Archive for August, 2013


Brazilian labor advocate group Repórter Brasil depicts poor working conditions at Samsung’s Manaus plant as the Brazilian version of Charlie Chaplin’s “Modern Times.” Source: Agência de Comunicações do Governo do Estado do Amazonas

Brazil’s ministry of labor of has filed a civil-action lawsuit against Samsung Electronics Co., Ltd. seeking 250 million reais (US$108 million) in damages for what it said is poor working conditions at the company’s assembly lines in the country’s free trade zone.

In the lawsuit filed on August 9, the government said its audit turned up serious labor violation at a Samsung plant employing about 6,000 workers in the Manaus Free Trade Zone in the state of Amazonas.

Addiction to Speed

The Brazilian government’s allegations corroborate an earlier report by Repórter Brasil,  a São Paulo-based labor advocacy group.

At the Manaus plant, workers work up to 10 hours at a time on their feet, packaging electronics goods literally within seconds.  The following is the breakdown of time and movements spent on packaging an electronic item by a team of about ten Samsung employees in Brazil as revealed by Repórter Brasil:

  Item   Number of Movements Time (in seconds)
  TV   87-96   65
  Speaker   112-142   38
  Cellular phone   64-110   32.7
  Tablet   50-91   85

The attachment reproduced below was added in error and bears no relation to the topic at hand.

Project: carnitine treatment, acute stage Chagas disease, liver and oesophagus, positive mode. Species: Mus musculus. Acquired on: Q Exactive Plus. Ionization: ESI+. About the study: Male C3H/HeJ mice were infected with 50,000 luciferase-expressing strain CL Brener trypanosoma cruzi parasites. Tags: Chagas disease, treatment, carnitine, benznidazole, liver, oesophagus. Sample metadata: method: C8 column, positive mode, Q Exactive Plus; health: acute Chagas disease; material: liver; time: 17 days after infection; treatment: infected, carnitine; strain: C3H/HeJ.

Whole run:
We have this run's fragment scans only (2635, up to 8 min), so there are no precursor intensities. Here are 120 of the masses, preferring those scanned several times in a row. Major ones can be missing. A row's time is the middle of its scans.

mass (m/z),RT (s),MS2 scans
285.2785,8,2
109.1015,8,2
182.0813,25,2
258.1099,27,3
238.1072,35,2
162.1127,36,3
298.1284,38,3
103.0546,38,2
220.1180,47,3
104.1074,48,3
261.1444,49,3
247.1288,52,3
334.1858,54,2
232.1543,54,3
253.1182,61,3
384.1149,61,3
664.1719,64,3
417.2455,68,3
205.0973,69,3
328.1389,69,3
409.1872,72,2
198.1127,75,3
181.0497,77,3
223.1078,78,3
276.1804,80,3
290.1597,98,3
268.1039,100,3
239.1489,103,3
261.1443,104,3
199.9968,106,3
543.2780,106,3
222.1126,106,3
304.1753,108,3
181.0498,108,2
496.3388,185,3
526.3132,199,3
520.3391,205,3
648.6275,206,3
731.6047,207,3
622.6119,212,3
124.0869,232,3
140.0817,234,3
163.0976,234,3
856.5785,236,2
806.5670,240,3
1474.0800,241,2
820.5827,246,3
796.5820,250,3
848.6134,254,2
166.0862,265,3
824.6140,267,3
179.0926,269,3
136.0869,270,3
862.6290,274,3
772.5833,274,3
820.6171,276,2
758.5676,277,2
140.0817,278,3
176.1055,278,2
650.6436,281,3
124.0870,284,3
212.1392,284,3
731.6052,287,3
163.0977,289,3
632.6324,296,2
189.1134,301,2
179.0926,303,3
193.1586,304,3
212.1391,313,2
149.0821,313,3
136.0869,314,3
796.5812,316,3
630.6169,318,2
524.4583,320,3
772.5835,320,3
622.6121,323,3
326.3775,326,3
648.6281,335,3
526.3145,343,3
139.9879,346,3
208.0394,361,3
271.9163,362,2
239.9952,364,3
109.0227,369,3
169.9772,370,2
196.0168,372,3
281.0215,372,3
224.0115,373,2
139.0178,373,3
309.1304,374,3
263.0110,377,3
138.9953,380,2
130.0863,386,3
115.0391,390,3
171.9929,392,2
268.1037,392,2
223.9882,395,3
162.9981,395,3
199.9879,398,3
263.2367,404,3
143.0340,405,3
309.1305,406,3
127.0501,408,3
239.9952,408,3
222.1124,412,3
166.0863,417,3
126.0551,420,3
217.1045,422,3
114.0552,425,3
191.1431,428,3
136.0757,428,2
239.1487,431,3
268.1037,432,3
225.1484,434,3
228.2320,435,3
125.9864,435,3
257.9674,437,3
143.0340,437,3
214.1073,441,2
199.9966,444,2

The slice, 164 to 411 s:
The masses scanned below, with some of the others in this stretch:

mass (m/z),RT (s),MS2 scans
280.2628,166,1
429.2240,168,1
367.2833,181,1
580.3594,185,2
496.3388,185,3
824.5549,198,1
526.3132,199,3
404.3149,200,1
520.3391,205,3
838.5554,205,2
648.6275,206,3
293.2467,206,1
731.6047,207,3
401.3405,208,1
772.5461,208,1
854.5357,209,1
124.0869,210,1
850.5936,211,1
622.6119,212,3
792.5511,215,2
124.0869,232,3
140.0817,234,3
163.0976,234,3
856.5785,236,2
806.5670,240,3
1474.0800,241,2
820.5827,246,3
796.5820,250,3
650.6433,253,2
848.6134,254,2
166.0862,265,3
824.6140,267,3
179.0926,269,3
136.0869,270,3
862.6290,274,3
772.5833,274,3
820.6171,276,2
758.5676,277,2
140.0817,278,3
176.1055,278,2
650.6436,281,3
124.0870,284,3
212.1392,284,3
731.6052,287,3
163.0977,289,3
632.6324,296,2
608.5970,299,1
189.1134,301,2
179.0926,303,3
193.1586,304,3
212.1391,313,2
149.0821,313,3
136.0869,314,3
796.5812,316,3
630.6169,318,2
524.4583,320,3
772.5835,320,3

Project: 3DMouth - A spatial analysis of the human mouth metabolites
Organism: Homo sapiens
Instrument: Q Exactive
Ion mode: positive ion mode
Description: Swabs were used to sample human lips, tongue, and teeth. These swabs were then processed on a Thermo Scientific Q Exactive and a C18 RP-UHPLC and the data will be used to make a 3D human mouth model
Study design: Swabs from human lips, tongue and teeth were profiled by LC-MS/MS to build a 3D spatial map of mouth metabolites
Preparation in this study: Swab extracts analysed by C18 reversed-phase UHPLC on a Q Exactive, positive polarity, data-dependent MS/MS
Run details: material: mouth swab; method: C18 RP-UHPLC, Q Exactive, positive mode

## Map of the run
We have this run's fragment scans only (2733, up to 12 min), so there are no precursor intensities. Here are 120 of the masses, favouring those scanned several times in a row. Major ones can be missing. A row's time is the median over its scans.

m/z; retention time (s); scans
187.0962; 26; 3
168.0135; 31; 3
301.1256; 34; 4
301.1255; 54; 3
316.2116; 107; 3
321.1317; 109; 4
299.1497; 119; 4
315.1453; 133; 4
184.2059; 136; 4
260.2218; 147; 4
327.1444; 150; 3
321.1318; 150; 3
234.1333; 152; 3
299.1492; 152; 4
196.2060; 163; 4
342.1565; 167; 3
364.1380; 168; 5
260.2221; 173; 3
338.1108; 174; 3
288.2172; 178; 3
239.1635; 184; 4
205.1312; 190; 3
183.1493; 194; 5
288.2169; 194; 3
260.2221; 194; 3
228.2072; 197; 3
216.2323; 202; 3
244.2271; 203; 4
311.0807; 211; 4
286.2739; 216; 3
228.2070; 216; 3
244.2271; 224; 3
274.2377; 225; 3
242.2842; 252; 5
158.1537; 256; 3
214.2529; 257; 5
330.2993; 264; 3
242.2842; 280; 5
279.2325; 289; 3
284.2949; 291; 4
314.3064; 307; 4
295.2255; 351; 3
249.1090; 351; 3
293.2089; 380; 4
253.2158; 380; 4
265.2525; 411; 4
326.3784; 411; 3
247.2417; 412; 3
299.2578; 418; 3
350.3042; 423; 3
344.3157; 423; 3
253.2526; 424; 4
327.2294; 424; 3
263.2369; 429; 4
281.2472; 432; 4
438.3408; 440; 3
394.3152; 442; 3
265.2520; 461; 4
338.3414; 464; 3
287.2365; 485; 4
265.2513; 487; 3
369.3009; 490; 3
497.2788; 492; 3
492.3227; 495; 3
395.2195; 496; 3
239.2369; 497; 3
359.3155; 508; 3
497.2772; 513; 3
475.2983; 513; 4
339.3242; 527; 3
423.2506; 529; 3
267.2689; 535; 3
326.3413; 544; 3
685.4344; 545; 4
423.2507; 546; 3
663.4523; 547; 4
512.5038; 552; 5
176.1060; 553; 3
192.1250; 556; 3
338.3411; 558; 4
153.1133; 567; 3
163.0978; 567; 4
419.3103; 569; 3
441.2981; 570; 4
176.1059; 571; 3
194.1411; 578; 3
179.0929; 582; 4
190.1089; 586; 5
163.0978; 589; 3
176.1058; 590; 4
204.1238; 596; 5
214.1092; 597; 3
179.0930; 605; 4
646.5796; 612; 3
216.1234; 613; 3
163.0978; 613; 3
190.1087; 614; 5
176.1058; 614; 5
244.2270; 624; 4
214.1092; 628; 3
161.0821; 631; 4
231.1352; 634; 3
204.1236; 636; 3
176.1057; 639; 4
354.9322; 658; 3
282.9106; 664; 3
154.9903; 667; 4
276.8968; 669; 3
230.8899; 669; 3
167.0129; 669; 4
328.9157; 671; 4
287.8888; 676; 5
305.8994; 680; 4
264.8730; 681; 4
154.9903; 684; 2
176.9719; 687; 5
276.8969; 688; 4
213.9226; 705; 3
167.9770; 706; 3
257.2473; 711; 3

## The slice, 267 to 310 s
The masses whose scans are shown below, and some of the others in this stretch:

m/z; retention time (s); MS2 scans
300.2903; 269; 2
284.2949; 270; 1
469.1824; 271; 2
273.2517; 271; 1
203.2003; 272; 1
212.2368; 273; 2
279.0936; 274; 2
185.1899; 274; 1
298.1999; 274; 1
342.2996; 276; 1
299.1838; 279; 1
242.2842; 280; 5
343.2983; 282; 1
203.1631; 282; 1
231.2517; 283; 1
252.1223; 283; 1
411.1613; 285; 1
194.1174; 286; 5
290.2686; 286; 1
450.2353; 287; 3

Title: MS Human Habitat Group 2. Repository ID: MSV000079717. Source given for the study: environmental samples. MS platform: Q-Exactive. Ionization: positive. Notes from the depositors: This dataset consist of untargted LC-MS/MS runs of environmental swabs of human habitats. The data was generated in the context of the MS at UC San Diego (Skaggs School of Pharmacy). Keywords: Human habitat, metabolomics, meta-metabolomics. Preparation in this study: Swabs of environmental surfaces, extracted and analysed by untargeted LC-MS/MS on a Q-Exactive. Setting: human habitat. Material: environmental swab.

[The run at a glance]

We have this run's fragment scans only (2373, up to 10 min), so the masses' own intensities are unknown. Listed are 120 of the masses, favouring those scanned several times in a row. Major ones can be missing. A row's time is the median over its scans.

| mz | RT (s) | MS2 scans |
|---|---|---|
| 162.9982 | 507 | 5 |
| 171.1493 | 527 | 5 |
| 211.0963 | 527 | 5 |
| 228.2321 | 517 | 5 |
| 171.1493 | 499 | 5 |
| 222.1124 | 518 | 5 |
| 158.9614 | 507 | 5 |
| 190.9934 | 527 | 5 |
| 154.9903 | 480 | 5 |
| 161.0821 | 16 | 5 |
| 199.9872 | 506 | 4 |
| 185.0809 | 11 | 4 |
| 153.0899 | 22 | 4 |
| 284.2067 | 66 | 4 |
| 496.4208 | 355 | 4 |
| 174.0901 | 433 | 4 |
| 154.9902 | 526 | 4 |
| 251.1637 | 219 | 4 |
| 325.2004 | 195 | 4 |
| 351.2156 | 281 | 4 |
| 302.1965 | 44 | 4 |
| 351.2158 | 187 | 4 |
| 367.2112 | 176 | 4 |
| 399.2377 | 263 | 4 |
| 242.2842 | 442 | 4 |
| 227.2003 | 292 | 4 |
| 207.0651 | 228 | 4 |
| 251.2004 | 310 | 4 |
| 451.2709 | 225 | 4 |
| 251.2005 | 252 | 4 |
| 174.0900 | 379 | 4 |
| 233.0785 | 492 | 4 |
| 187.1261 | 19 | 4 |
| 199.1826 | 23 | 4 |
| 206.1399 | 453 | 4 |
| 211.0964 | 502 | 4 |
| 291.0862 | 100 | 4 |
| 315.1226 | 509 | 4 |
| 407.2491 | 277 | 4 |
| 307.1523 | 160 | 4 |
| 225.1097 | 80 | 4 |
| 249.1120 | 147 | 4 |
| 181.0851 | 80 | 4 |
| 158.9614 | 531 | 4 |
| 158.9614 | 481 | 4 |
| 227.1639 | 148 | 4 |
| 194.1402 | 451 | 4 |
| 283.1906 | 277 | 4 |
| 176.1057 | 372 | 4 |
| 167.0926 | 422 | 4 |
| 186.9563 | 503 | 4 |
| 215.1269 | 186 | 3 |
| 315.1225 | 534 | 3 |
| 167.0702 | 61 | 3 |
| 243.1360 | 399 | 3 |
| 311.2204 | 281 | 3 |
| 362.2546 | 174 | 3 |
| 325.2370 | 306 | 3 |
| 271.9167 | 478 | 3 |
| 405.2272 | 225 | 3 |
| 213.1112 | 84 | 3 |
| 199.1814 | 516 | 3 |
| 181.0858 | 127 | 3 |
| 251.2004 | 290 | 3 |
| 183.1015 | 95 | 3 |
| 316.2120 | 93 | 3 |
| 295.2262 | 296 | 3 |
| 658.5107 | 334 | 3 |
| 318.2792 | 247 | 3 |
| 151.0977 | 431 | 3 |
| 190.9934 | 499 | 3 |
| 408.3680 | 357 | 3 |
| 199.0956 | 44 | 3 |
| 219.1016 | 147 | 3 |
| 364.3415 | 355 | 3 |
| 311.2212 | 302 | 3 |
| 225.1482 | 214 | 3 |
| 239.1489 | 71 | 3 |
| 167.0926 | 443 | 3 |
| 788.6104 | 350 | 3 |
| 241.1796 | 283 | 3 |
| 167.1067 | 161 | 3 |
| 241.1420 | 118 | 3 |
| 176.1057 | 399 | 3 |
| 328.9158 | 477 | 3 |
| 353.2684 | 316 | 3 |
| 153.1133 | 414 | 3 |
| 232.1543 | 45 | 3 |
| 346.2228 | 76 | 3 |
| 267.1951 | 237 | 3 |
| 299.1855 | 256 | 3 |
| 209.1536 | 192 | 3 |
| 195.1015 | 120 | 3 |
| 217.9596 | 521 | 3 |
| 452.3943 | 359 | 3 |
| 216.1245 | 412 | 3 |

Modern Times?

The Brazilian advocacy group depicted the plant “the Brazilian version of Charlie Chaplin’s classic film Modern Times.

Many workers make 6,800 repetitive motions a day.  Some have worked 27 days straight.  They are allowed two separate ten-minute breaks a day and fined by the company when exceeding ten minutes.

In 2012 alone, more than 2,000 workers suffered from a variety of health problems such as chronic back injuries, according the Brazilian government.

“We take great care to provide a workplace environment that assures the highest industry standards of health, safety, and welfare for our employees across the world,” Samsung said in a statement, hiding behind its usual vague language.

Samsung:  Corporate Recidivist 

This is not the first time that Samsung has had a run-in with the law in Brazil.  In 2011, Samsung paid the Brazilian government about US$200,000 to settle labor abuse charges.  And its current lawsuit is merely the latest revelations of widespread labor abuse at Samsung’s global supply chain.